12
Mar
2013

Service in the Chinese luxury sector; evolution and not revolution

Watching Chinese luxury consumers day by day, it is obvious to me that an evolution is taking place. Not one that will take century’s or millennia to complete, but a rapid transformation of hearts and minds that will reshape the luxury market here in a few years. Some may say I am stating the obvious and others that a transformation was inevitable, and maybe both are right to some degree.

What is clear is that the luxury revolution of the past few years where luxury brands opened stores and consumers came in their droves has moved on to a progressive evolution that requires a more subtle engagement strategy. Through observation, the actual depth of change in attitude and expectation that is permeating the middle and the wealthy classes alike in response to changes in the economy is visible, yet luxury brands still go straight for the big actions to compensate for them, and not the sensitive adaptations that are really what is in my opinion, called for.

Take the store environment for example. Many of the top brands began redesigning their flagship stores last year and have announced that this year their focus will be not on opening yet more retail space, but to redevelop what they already have. The application of sound financial logic like this cannot easily be argued with, the store delivers the first impression to the consumer, and first impressions are very important.

But when you think about it, a new shiny store offers very little value to the consumer if the products are the same as they were before, and the staff are the same people with the same attitude that they had in the old dull store. Where is the value to the consumer, and where are their new and changing needs being addressed? The luxury store is an alter to the brand and the staff the priests and disciples. The alter on its own delivers limited engagement; it’s the passion and commitment of the priests and disciples that really builds bonds and trust with the consumers or congregation.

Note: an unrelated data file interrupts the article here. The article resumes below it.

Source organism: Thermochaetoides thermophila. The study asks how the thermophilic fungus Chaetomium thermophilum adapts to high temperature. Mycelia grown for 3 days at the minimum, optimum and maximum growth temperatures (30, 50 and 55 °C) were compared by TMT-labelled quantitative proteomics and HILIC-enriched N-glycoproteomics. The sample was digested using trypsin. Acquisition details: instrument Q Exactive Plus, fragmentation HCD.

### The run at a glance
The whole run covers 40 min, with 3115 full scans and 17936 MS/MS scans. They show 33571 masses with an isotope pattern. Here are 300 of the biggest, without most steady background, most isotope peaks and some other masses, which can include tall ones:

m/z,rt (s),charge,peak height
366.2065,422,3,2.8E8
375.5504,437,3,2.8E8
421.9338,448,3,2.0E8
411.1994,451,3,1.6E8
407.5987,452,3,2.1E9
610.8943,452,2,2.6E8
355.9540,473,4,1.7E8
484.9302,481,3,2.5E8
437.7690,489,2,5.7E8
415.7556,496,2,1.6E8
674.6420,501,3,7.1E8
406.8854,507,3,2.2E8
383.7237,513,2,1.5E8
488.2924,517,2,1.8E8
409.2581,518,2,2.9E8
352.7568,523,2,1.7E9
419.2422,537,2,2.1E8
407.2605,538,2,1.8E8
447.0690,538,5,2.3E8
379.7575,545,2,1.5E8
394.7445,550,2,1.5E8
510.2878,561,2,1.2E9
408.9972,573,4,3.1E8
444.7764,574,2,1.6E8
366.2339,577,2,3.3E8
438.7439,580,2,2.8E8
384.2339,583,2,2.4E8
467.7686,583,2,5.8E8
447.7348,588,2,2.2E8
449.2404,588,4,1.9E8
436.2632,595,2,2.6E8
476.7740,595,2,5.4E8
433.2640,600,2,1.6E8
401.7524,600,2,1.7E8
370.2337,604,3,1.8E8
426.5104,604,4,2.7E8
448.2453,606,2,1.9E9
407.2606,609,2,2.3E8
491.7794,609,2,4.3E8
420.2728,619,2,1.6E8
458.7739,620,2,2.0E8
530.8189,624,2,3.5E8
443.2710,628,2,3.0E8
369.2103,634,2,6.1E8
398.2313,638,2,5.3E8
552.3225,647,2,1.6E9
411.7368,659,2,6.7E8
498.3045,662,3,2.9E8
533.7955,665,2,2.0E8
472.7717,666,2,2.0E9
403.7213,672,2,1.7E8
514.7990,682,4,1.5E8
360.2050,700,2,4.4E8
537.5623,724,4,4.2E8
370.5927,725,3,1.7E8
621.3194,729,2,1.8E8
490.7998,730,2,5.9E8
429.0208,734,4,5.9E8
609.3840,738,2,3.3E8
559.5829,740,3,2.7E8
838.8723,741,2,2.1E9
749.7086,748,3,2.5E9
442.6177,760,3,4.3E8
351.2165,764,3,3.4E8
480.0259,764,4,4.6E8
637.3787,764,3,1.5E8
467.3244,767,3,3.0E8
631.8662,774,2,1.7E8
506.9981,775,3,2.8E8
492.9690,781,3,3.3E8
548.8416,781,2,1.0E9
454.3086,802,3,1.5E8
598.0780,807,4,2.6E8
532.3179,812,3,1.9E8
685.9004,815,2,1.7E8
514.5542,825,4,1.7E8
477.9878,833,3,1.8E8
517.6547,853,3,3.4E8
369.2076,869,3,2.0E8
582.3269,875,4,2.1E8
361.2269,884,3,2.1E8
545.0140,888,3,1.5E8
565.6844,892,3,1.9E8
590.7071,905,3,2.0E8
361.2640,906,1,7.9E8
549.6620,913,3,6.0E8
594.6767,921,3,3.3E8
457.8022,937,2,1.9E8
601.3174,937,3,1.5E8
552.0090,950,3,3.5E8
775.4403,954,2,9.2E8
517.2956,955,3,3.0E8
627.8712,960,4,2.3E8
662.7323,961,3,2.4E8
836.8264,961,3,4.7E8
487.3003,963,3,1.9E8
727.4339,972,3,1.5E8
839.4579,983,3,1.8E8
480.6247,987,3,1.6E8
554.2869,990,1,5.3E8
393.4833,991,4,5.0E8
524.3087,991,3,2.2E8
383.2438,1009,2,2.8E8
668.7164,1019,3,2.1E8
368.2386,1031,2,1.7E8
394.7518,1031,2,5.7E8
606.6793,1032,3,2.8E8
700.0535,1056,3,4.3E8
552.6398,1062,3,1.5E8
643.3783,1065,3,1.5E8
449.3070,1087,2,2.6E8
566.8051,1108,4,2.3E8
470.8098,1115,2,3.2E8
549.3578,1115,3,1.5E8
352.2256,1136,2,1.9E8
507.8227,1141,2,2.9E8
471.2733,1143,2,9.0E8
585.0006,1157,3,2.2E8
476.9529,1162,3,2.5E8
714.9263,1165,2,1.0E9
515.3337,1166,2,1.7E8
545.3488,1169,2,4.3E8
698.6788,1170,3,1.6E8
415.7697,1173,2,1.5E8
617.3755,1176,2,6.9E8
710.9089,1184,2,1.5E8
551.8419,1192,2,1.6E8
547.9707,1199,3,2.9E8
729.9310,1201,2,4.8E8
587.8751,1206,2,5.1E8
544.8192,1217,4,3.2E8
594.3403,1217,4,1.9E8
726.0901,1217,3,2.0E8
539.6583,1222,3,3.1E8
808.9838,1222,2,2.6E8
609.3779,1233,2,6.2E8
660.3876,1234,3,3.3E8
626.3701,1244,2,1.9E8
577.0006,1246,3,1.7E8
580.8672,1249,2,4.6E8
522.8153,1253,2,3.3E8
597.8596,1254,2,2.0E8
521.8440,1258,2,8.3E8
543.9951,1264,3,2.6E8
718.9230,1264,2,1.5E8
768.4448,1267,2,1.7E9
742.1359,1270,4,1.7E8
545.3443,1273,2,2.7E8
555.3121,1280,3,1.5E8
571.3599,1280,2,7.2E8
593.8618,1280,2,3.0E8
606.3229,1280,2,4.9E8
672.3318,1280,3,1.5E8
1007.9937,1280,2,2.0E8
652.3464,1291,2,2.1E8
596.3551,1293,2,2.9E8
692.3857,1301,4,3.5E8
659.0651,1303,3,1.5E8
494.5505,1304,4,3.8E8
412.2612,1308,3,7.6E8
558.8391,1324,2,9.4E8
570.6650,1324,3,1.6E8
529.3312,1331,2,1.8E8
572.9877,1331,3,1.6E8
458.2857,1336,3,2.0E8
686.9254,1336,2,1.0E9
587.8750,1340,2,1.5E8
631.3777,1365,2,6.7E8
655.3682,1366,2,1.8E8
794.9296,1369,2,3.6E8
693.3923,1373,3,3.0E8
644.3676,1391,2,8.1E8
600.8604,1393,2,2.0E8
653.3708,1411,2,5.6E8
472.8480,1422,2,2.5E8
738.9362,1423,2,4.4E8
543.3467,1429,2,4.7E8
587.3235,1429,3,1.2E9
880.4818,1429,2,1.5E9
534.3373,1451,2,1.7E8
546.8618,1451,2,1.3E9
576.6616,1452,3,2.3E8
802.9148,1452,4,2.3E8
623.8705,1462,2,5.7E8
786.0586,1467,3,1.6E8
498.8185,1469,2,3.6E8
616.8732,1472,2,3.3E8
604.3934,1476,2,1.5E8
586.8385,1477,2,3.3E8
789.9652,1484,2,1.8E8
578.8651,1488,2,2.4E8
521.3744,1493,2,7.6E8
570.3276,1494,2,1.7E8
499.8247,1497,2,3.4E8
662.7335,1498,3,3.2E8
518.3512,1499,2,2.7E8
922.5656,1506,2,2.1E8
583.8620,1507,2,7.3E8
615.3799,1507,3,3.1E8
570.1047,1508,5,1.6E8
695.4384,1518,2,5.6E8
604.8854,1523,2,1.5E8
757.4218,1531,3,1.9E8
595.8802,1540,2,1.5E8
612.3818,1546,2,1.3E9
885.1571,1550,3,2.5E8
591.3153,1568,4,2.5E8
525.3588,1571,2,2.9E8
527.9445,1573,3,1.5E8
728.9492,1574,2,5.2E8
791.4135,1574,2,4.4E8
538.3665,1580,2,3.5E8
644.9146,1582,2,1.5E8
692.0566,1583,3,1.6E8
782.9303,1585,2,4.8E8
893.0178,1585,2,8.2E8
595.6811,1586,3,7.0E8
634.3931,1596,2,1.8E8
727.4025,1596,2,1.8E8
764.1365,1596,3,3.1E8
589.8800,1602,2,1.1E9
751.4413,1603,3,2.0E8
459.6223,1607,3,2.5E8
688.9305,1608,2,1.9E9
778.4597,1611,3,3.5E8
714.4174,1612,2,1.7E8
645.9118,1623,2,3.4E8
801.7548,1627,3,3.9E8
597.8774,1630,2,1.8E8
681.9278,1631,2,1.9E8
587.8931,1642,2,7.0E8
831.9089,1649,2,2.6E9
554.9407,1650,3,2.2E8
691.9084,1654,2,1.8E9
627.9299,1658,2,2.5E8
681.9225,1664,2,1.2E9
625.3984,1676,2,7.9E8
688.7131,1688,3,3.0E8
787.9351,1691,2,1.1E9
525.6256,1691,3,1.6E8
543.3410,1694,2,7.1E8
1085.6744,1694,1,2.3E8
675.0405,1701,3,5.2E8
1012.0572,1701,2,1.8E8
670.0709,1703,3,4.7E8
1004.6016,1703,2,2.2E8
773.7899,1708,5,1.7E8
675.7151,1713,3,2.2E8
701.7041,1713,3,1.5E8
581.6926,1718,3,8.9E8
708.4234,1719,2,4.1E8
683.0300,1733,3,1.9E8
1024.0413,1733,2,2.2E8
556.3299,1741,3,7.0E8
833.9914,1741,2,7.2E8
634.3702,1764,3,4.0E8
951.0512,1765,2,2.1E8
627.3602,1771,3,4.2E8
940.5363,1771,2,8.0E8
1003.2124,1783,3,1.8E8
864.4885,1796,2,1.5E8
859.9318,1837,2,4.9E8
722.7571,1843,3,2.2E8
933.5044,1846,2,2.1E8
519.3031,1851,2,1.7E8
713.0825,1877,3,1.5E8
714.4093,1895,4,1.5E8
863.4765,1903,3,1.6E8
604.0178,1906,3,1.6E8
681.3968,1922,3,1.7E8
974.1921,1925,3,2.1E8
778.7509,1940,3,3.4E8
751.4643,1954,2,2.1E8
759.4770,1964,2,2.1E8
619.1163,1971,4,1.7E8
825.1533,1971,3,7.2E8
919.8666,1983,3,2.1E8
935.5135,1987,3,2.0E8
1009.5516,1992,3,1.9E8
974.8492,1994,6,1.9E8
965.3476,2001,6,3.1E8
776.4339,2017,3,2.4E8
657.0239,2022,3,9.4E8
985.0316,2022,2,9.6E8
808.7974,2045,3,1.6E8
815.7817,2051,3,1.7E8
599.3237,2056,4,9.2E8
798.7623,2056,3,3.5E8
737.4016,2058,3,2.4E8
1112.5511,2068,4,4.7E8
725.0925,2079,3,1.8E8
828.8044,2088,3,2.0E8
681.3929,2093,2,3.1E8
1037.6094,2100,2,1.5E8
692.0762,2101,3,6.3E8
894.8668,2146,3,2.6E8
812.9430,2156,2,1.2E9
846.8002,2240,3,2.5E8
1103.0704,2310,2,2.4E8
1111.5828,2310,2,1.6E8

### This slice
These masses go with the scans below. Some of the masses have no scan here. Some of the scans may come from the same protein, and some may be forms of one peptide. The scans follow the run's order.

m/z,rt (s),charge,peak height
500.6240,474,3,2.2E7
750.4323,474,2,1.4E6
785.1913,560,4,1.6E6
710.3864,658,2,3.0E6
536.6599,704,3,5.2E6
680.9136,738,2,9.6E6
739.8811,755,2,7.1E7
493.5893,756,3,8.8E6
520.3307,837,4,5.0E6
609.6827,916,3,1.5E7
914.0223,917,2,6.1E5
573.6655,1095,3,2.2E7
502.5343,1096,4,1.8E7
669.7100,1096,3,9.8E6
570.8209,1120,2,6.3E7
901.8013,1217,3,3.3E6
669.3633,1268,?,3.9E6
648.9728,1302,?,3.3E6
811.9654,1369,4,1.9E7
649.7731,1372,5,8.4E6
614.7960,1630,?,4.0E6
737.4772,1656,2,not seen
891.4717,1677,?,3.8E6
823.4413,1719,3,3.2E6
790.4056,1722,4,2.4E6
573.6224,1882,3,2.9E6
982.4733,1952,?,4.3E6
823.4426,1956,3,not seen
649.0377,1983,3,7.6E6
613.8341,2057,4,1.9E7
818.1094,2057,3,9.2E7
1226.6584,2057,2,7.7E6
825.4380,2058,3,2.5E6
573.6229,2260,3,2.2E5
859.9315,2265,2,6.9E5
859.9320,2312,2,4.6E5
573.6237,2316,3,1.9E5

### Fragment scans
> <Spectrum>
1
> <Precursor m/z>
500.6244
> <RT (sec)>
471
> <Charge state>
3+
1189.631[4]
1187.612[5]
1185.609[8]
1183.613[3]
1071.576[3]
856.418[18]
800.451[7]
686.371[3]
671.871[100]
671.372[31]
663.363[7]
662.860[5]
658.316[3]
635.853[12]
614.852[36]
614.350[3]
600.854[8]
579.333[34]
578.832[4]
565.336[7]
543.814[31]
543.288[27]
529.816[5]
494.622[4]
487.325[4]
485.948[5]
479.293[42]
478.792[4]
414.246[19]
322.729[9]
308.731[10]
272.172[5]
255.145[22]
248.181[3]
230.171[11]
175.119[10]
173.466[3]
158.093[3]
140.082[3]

What many Chinese consumers want now, is not more glitzy stores, but staff who know, understand and care about the brand, and who can pass their enthusiasm onto them, appreciating that luxury is as much about service as it is about the product. The evolution in consumer knowledge and demands must be matched by an equivalent or superior evolution in the way brands interact with their customers in store and online. Investment on building bigger alters will not guarantee a larger congregation, unless those whose job it is to communicate the values of the brand really appreciate that consumers are smarter, have many choices and are capable of making better informed decisions than they had in the past.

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